Animal nonprofits in Calgary report wave of harassment: ‘It was pretty stressful, scary’ – Calgary

A decline in donations, dwindling volunteers and an increase in demand — that’s what some Calgary not-for-profit animal organizations say they’ve seen in recent months.

But it also comes with something else: “a discouraging increase in abuse of our volunteers, harassment, harm, vandalism,” according to Parachutes for Pets founder Melissa David, who says they deal with it on a daily basis.

“It’s pretty stressful, scary and expensive as a charity right now.”

“Our volunteers are fantastic — they’ve essentially helped us through five waves of COVID(-19),” said David. But in the last two months there has been a shift.

“They’re being yelled at… verbal abuse. Sometimes we threw things at our volunteers.

“I was recently told to kill myself when I couldn’t grab a basket within a few hours. I got it, but just couldn’t get it in that time frame — we’re all volunteers.”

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David knows times are tough. She sees it first hand interacting with the charity’s customers.

“There’s such a real struggle to get mental health support available right now. It’s all piling up – they can’t pay their food, bills, pet bills right now. It’s the perfect storm.”

The organizers of ARTS Senior Animal Rescue say they’ve also seen an increase in harassment recently, twofold: from people who have been unsuccessfully adopted and the growing number of people having to give up their older pets.

“We just can’t accommodate everyone, and every week we are figuring out who is most urgent, who we have room for, who we can’t – and unfortunately we have to make decisions about who we can and can’t help,” says Blair Douglas, the ARTS coordinator in Calgary.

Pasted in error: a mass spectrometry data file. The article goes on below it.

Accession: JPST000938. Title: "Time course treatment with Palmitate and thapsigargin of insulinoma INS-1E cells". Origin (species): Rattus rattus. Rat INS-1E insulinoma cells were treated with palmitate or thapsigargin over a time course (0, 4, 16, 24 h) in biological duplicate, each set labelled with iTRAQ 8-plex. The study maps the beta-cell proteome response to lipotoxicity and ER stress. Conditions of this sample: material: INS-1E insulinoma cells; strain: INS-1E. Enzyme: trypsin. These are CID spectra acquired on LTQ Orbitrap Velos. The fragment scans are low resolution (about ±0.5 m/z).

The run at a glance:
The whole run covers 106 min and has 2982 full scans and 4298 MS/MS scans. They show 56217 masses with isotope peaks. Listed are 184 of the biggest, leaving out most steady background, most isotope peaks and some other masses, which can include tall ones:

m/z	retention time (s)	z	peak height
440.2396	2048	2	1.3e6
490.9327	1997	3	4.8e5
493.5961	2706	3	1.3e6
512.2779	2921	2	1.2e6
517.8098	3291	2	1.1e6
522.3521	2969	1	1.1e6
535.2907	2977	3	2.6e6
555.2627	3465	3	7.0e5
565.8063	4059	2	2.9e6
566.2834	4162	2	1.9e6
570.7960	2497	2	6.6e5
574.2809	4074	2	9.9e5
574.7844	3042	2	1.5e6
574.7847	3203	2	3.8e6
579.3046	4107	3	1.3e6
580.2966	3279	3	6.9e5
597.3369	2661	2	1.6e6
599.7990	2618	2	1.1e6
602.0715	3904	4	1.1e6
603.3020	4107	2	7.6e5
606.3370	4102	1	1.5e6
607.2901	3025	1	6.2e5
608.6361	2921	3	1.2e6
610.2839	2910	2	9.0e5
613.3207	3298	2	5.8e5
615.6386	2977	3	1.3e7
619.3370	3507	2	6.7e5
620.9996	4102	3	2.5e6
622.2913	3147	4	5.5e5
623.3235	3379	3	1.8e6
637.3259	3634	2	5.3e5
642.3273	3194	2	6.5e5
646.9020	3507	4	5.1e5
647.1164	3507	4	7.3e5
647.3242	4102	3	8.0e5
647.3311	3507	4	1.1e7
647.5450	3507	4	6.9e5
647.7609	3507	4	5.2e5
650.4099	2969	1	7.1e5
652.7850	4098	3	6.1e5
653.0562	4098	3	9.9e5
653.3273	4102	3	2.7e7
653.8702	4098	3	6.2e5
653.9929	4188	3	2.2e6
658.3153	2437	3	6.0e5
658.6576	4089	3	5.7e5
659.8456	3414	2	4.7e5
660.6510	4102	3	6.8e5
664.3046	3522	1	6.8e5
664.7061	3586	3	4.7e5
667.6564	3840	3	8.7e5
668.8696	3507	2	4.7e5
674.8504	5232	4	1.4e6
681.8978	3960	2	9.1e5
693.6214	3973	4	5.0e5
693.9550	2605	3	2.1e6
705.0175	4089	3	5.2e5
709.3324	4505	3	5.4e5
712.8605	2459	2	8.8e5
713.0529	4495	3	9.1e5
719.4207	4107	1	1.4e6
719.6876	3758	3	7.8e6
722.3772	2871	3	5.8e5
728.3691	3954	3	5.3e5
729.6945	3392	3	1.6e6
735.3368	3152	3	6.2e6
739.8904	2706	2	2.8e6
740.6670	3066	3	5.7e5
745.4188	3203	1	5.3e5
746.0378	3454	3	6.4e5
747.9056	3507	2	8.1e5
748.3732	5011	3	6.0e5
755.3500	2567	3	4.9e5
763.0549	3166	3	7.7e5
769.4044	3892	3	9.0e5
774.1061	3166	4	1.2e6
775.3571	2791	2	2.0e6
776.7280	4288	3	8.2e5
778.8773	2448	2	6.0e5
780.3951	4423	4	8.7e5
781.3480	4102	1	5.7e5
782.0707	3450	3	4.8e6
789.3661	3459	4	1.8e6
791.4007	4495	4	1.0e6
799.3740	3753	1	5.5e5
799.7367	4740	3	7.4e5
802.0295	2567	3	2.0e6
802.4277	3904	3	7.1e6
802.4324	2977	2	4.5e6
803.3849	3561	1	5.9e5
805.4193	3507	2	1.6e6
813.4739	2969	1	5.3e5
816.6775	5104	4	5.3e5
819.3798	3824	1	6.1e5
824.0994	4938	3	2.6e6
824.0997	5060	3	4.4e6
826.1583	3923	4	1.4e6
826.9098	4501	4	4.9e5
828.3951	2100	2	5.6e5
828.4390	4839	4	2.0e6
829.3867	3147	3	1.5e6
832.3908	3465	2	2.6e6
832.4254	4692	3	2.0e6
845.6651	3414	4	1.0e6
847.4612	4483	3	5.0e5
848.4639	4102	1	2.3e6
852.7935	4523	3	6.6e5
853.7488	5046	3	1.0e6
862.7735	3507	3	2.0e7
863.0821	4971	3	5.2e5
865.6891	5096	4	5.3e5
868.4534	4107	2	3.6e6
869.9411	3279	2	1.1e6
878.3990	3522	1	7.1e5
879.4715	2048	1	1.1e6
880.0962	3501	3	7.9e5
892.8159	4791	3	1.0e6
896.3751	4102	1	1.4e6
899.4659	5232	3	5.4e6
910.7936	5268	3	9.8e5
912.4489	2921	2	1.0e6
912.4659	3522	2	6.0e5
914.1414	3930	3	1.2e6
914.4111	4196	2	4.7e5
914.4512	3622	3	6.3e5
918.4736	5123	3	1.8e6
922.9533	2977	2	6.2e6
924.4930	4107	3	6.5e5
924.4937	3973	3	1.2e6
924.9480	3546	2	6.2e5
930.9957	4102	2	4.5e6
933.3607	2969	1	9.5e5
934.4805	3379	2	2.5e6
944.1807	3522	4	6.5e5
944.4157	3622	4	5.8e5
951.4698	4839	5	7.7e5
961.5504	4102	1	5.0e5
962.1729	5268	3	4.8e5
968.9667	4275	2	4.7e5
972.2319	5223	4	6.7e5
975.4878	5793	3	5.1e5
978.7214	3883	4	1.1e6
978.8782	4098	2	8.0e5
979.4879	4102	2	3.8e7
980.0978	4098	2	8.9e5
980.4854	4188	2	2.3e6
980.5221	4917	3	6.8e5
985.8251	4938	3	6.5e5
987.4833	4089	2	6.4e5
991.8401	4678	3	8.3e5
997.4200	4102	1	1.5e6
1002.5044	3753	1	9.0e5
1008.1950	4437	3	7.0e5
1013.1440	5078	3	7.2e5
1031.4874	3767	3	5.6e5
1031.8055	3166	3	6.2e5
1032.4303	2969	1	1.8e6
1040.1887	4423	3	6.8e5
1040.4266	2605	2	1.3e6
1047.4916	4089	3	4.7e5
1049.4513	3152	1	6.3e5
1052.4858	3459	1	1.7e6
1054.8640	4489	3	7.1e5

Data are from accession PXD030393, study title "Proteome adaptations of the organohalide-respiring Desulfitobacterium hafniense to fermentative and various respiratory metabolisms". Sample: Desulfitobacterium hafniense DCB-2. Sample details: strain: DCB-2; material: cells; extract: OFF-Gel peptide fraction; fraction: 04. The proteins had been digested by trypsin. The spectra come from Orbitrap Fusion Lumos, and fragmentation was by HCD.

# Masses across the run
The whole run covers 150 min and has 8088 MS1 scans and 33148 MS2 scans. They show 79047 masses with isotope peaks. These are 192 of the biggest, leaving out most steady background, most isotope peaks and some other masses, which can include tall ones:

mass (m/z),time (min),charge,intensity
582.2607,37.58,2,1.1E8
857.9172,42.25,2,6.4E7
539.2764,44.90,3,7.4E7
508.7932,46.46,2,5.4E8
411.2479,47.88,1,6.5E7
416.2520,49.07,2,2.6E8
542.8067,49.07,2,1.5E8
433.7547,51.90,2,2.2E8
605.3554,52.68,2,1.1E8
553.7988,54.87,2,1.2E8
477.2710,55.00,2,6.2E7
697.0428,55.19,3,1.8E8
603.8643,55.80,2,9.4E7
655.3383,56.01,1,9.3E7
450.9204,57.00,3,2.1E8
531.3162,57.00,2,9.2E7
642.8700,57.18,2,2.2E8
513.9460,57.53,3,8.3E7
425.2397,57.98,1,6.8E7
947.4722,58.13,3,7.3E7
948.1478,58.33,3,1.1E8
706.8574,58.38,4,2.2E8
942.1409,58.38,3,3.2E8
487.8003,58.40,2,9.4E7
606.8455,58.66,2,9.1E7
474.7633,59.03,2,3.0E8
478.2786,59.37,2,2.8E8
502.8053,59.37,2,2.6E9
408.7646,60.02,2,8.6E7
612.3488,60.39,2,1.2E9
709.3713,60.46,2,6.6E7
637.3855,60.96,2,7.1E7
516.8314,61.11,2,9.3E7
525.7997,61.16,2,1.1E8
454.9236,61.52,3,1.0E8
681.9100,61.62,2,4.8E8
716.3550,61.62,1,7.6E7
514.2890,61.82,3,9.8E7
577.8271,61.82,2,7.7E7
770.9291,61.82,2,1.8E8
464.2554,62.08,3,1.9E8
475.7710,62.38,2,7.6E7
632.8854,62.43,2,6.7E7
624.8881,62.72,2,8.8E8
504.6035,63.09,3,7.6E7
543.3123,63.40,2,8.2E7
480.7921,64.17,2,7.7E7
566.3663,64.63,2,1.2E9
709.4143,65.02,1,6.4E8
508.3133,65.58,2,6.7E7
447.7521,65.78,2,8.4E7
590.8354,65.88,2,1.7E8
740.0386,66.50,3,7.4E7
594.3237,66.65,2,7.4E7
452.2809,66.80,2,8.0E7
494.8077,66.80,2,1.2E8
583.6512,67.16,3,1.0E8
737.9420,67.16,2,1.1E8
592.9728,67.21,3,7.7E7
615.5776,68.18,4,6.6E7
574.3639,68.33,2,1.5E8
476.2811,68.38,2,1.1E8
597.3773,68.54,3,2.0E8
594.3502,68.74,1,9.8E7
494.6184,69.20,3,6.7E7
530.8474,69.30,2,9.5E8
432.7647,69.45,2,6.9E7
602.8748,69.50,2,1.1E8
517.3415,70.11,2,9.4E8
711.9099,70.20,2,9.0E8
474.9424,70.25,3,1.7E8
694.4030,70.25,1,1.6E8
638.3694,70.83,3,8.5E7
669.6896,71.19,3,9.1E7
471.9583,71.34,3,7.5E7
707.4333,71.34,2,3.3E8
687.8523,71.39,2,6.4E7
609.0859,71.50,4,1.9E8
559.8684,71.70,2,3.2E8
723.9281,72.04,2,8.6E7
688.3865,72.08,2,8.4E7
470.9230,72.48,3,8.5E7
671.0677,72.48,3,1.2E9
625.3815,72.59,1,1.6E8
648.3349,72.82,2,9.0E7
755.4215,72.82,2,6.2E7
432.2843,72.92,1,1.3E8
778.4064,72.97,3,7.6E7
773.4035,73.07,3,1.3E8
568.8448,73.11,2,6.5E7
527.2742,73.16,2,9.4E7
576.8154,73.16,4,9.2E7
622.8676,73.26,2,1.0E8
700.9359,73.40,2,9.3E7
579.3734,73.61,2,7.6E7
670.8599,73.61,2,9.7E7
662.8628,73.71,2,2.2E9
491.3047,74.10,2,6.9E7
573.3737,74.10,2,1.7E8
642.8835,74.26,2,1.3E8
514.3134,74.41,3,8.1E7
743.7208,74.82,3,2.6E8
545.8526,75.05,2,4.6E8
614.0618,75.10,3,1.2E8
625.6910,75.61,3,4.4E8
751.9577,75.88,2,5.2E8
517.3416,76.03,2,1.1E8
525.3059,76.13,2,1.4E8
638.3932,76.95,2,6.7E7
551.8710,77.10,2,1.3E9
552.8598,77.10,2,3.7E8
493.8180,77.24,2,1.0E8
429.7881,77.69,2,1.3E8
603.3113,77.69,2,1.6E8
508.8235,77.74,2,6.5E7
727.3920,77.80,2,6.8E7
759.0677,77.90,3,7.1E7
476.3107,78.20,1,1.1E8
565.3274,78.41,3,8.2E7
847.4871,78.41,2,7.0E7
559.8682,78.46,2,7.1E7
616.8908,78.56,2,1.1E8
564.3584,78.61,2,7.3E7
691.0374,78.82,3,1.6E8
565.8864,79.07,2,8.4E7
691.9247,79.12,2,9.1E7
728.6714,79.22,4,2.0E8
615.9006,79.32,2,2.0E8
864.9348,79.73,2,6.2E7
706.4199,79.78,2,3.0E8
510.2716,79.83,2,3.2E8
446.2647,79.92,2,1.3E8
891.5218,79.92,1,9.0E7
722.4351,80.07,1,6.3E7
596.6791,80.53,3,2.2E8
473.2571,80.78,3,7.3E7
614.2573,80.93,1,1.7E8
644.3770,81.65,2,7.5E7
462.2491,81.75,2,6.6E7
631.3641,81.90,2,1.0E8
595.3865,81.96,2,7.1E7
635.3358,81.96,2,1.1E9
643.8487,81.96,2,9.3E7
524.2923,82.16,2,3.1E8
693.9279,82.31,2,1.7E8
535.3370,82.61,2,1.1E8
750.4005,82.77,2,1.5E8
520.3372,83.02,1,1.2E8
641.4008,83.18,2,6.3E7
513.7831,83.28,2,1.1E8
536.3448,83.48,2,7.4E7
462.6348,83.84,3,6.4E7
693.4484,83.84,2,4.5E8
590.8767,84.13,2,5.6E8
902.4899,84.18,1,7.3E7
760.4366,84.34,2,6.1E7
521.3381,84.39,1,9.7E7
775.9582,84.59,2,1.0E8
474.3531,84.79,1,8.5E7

“If we can’t help someone because we don’t have the space, we’ve been told we killed someone’s pet because they had to put their pet to sleep, which of course is super heartbreaking. We spend a lot of time looking for houses.”

Douglas says it’s been tough for everyone.

“Unfortunately, that leads to some people getting quite frustrated – somewhat understandable. But we are all volunteers doing our best.”

Both Parachutes for Pets and ARTS say that even with the recent surge in negativity, the majority of customers are not causing any problems.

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According to the Calgary Chamber of Voluntary Organizations (CCVO), this isn’t just something for animal charities, but it covers a large part of the industry.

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“We’re hearing from nonprofits that the needs and complexity of the people they serve are growing,” said Karen Ball, CCVO president and CEO.

“Everyone is feeling stress and pressure, mental health issues are on the rise, there are more Calgarians living in poverty, and all of these things together can create tension when someone seeks help.”

Ball mirrors many Alberta nonprofits that are also experiencing a decline in cash and donations, along with fewer volunteers and staff.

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“In Alberta… we’ve seen many programs and services that… have provided support to small to medium-sized businesses to help our economy recover,” Ball said.

“And we at CCVO are in talks with the Alberta government about how we are restoring our community and what it could mean to make the same kind of investments in our social infrastructure and our non-profit organizations to help rehabilitate the community as well. for these two things are interdependent.”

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The CCVO has created a blueprint to aid in that community recovery, calling for 3.5 percent of the province’s Alberta Recovery Plan to be invested in a community recovery fund “focused on supporting mental health, diversity, equity, inclusion, youth engagement and digital transformation.”

Both Parachutes for Pets and ARTS know that many Calgarians are currently struggling and understand that this is a major reason why donations are not what they were in the past.

Both organizations are looking for more volunteers and any other support Calgarians can give.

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